"How East Bay Tenants Get Displaced," News, 3/11
We Need More Rent Control
If you don't have a rent-controlled place, you are screwed. Period. No limit to how much they can raise, and to buy something in the Bay Area requires a huge down payment.
Ji Kim, Oakland
We Need Less Rent Control
Rent control does not work, and so-called progressive government action often makes the situation worse. If people want to live in Oakland, they have to pay for it. There is no right to live wherever one wants to live. Just look at European cities; real estate prices are very high, so those who cannot afford the price for convenience live further out. What some of your commenters are advocating is for the owners of the rental properties to subsidize their tenants; that is what we call rent control. If it is deemed to be important for our society to have people living where they cannot afford the real estate prices, then society needs to pay for it. That means taxpayers have to take money out of their pockets and put their money into the pocket of a renter who cannot afford the market price. Because politicians realize that this would require either a tax increase or a reduction in spending, probably for public safety, they pass a law that requires the property owner to pay for the rent subsidy.
No wonder rental property is in short supply. Would you want to be a landlord? I wouldn't.
James A. Schloss, Oakland
You Need More Examples
It would have been great if you had supported your headline with other examples. While the residents of 901 Jefferson are getting screwed, your article doesn't prove this is a trend, but rather questionable ethics by one company. For example, we have a lease on a 2-bed-1.5-bath in the Grand Lake neighborhood that includes laundry and parking. We pay $2,700 per month — not a small amount, I admit — but after two years our landlord raised our rent $50. Not hundreds of dollars. Fifty. Maybe our landlord is an anomaly; it's hard to say. If your article covered more instances of major transgressions against renters it might be clearer.
Becky Caudill, Oakland
"Of Trees and Elephants," Seven Days, 3/11
Nobody Wanted Clear-Cutting
Your article on the FEMA grant to remove eucalyptus trees in the East Bay Hills requires a clarification. No one, including the Claremont Canyon Conservancy, has ever proposed clear-cutting. That is a fabrication created by those who oppose removing the fire-prone eucalyptus. The conservancy has indeed proposed removing the eucalyptus trees but this will not be clear-cutting by any stretch of the imagination.
We have counted the trees in some of the areas where the eucalyptus would be removed. We determined that there are more bay and oak trees than eucalyptus. Removing the eucalyptus will provide the sunlight and water that the smaller bays and oaks need to thrive.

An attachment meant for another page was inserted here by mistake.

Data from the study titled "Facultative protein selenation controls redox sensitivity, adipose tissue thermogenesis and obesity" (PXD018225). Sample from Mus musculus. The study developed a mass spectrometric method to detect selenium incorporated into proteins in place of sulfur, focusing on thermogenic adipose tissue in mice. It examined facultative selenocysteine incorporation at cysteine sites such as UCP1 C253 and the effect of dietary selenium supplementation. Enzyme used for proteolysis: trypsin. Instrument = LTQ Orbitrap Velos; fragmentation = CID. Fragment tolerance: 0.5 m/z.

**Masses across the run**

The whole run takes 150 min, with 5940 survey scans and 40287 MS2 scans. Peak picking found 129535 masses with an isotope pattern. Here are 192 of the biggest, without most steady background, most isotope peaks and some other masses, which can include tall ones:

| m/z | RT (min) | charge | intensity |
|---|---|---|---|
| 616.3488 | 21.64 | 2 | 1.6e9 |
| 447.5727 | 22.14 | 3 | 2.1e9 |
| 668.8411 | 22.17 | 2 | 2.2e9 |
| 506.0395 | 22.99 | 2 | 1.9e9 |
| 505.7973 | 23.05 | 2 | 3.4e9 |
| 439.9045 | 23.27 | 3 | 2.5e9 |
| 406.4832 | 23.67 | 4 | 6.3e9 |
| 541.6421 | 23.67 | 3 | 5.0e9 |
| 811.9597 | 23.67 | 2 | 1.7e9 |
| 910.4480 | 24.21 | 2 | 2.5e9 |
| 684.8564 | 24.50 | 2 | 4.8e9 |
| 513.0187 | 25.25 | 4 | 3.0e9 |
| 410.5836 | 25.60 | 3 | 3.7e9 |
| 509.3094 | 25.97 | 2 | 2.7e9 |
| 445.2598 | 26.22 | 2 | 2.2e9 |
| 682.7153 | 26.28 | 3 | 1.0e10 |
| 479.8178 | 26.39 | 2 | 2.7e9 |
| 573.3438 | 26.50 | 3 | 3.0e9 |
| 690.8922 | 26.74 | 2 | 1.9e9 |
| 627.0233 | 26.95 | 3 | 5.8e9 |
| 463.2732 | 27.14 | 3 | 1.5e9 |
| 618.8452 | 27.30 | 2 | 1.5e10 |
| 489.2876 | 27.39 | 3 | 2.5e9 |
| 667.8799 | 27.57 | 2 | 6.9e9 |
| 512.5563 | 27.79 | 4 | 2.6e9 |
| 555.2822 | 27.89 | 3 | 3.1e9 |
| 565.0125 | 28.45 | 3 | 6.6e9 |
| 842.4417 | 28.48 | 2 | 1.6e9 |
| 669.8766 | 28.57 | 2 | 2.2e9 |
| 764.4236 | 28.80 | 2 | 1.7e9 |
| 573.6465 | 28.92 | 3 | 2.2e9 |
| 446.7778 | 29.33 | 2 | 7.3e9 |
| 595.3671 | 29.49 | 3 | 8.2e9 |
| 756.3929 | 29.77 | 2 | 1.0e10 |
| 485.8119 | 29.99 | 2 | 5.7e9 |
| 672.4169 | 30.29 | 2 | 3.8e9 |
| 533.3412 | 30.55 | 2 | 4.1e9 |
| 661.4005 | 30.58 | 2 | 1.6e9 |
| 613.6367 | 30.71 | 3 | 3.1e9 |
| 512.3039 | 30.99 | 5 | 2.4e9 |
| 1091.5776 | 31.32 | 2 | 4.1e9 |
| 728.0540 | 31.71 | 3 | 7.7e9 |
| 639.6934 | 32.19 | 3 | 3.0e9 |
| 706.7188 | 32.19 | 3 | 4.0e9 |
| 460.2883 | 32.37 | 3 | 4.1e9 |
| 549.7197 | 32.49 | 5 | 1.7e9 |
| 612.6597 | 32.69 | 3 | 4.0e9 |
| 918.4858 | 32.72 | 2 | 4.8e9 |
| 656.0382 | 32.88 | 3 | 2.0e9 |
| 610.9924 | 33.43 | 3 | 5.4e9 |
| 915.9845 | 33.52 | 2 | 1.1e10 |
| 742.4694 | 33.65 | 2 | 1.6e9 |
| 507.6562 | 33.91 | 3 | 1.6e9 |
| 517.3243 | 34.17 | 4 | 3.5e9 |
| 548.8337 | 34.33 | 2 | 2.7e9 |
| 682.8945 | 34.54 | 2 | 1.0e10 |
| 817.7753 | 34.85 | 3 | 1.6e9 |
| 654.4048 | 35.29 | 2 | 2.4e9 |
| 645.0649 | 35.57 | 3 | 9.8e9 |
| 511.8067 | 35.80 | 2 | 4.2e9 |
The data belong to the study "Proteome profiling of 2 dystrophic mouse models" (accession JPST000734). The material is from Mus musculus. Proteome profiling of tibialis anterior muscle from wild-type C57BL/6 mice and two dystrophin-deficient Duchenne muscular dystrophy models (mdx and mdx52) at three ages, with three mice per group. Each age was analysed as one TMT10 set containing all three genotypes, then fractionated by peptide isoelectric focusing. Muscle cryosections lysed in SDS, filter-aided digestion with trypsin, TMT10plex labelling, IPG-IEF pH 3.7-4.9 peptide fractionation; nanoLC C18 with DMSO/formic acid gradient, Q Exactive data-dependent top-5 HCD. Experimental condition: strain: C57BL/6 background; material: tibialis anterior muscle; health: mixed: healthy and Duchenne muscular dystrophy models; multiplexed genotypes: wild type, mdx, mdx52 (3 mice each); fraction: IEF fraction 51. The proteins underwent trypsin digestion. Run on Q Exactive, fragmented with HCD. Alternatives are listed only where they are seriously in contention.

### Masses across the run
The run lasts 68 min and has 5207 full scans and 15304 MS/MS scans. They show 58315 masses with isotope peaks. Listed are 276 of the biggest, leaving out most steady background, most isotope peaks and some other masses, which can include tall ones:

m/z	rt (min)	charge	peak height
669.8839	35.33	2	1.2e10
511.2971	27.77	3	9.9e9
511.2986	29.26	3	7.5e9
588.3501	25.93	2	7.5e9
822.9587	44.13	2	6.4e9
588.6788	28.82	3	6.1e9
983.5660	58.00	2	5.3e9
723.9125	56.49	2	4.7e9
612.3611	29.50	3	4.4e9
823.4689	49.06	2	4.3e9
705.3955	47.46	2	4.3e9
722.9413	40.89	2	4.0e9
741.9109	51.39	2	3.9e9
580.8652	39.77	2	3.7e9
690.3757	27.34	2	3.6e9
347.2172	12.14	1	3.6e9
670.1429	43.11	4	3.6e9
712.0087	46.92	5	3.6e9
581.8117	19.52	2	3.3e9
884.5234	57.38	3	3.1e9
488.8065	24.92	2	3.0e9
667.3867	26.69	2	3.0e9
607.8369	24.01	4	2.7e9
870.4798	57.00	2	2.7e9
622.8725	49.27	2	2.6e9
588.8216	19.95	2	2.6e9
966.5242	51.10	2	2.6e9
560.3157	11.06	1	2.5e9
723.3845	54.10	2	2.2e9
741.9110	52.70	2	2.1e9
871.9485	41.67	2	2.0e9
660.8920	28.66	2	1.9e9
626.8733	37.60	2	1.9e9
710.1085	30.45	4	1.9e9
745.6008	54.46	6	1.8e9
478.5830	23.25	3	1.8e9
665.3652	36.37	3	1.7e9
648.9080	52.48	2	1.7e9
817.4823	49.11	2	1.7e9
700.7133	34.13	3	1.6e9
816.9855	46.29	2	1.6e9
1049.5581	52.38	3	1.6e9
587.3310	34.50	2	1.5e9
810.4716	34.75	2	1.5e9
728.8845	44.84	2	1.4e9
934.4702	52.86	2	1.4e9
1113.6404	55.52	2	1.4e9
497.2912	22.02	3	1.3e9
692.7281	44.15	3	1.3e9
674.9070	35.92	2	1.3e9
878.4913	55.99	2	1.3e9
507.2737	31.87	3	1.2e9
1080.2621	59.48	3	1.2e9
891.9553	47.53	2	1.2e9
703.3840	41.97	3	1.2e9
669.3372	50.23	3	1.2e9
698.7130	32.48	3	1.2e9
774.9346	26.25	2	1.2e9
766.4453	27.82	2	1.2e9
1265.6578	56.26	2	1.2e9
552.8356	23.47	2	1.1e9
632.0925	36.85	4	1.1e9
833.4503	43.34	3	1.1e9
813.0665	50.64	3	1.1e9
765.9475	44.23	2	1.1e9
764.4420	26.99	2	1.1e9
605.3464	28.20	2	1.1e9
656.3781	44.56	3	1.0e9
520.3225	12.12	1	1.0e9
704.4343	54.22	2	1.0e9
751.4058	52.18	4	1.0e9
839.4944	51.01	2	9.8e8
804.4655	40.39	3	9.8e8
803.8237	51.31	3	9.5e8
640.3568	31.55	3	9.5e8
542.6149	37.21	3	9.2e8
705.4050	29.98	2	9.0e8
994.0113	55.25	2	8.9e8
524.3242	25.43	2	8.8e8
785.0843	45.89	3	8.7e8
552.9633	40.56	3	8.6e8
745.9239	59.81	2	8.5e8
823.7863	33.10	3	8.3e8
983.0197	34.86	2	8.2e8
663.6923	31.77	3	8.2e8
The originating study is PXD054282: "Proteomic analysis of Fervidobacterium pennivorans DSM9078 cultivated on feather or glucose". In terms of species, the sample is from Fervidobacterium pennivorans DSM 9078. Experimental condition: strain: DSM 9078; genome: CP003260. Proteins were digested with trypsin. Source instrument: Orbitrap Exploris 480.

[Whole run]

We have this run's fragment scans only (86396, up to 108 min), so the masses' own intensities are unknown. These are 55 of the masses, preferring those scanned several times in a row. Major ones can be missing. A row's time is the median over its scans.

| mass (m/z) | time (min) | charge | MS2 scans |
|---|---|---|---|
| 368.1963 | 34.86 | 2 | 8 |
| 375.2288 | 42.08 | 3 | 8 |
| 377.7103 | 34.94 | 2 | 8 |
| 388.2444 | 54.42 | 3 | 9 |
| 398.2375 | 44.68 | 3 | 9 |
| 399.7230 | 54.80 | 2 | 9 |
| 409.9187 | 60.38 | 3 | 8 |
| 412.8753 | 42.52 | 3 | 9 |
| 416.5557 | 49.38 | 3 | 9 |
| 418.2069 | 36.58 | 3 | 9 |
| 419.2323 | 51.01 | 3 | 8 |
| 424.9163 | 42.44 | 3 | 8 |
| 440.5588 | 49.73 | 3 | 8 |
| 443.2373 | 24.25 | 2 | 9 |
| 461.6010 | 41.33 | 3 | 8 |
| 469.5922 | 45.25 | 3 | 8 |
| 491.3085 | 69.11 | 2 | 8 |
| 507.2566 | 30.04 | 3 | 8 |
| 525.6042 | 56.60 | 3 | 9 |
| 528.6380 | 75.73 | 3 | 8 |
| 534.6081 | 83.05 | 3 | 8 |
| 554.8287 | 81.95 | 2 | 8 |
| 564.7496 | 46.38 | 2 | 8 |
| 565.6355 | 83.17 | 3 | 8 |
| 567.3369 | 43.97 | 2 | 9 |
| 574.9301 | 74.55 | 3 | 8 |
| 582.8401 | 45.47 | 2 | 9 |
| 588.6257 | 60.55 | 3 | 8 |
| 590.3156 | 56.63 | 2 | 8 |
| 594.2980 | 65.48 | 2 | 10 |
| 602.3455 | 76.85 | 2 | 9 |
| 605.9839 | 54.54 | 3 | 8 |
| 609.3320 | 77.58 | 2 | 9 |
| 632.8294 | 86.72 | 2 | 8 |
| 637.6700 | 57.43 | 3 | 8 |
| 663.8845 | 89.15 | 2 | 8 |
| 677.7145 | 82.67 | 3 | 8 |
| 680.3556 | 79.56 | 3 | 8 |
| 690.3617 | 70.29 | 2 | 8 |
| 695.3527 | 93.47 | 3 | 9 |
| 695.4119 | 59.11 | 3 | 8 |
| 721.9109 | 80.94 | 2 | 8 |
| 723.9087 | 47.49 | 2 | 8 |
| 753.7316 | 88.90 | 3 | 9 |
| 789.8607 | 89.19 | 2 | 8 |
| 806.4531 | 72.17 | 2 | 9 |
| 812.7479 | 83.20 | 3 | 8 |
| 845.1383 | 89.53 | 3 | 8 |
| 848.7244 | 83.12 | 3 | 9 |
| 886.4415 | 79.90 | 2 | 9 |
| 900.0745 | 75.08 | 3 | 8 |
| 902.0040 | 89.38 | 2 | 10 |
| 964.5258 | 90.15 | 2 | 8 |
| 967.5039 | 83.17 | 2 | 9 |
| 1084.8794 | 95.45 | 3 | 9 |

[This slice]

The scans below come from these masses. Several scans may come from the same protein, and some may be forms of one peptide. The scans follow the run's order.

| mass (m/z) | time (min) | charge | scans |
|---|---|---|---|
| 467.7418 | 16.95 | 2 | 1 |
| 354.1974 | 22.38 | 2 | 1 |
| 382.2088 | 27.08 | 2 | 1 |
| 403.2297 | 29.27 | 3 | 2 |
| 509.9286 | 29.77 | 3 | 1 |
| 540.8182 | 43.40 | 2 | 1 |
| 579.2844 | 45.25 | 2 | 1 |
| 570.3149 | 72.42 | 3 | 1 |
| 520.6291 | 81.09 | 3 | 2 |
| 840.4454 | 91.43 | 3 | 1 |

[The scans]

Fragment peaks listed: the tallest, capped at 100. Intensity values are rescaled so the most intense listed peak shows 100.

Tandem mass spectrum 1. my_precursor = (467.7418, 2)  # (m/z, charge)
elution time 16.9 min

The problem was compounded by the freeze in 1972, which resulted in untreated eucalyptus stumps re-sprouting with multiple saplings, which are now mature, huge, densely packed trees. Furthermore, the US Fish and Wildlife Service has recommended that the eucalyptus be removed so that native species that provide habitat for the endangered Alameda whipsnake can grow.
The conservancy works to create a fire-safe neighborhood and to that end supports both the removal of eucalyptus trees and the growth of native trees and shrubs. We also build and maintain trails so that people can enjoy the beauty of our East Bay Hills.
Jon Kaufman, stewardship coordinator, Claremont Canyon Conservancy, Berkeley
It Was Not an Environmental Victory
FEMA's plan to only eliminate some of the invasive eucalyptus trees in Strawberry and Claremont canyons is not an environmental victory, as you characterized it in your column. Removing nonnative species so that natives can regain their place can be somewhere between very difficult to impossible in some instances, and this is one of them. Pesticides poison the natural environment and no real environmentalist advocates using them, but nonnative species like eucalyptus replace native plants, which are much better habitat for native animals, often the only habitat for them. Ideally, an environmental victory here would have been complete removal of the eucalyptus and its replacement with native trees and other native plants.
Sometimes things that humans break cannot be fixed; extinction is forever, for example, and some of the radioactivity that humans have created will be around until the sun burns out. Removing nonnative species is often also in this category. There could be no environmental victory on this particular issue, though complete removal of eucalyptus and replanting with natives would have at least given the native trees and other plants a chance to return (the leaves of eucalyptus trees poison the ground so that only eucalyptus can grow there, thereby killing and replacing native plants).
Using massive amounts of pesticide would be environmentally harmful, as would clear-cutting trees and leaving a moonscape, as you put it. So perhaps FEMA's proposed project is the least bad possible solution (aside from manually ensuring that once cut, the eucalyptus does not return, which is probably not logistically possible). But to say that leaving a highly invasive species instead of replacing it with natives is an environmental victory is clearly not true or correct.
Jeff Hoffman, Berkeley
Eucalyptus Get a Bad Rap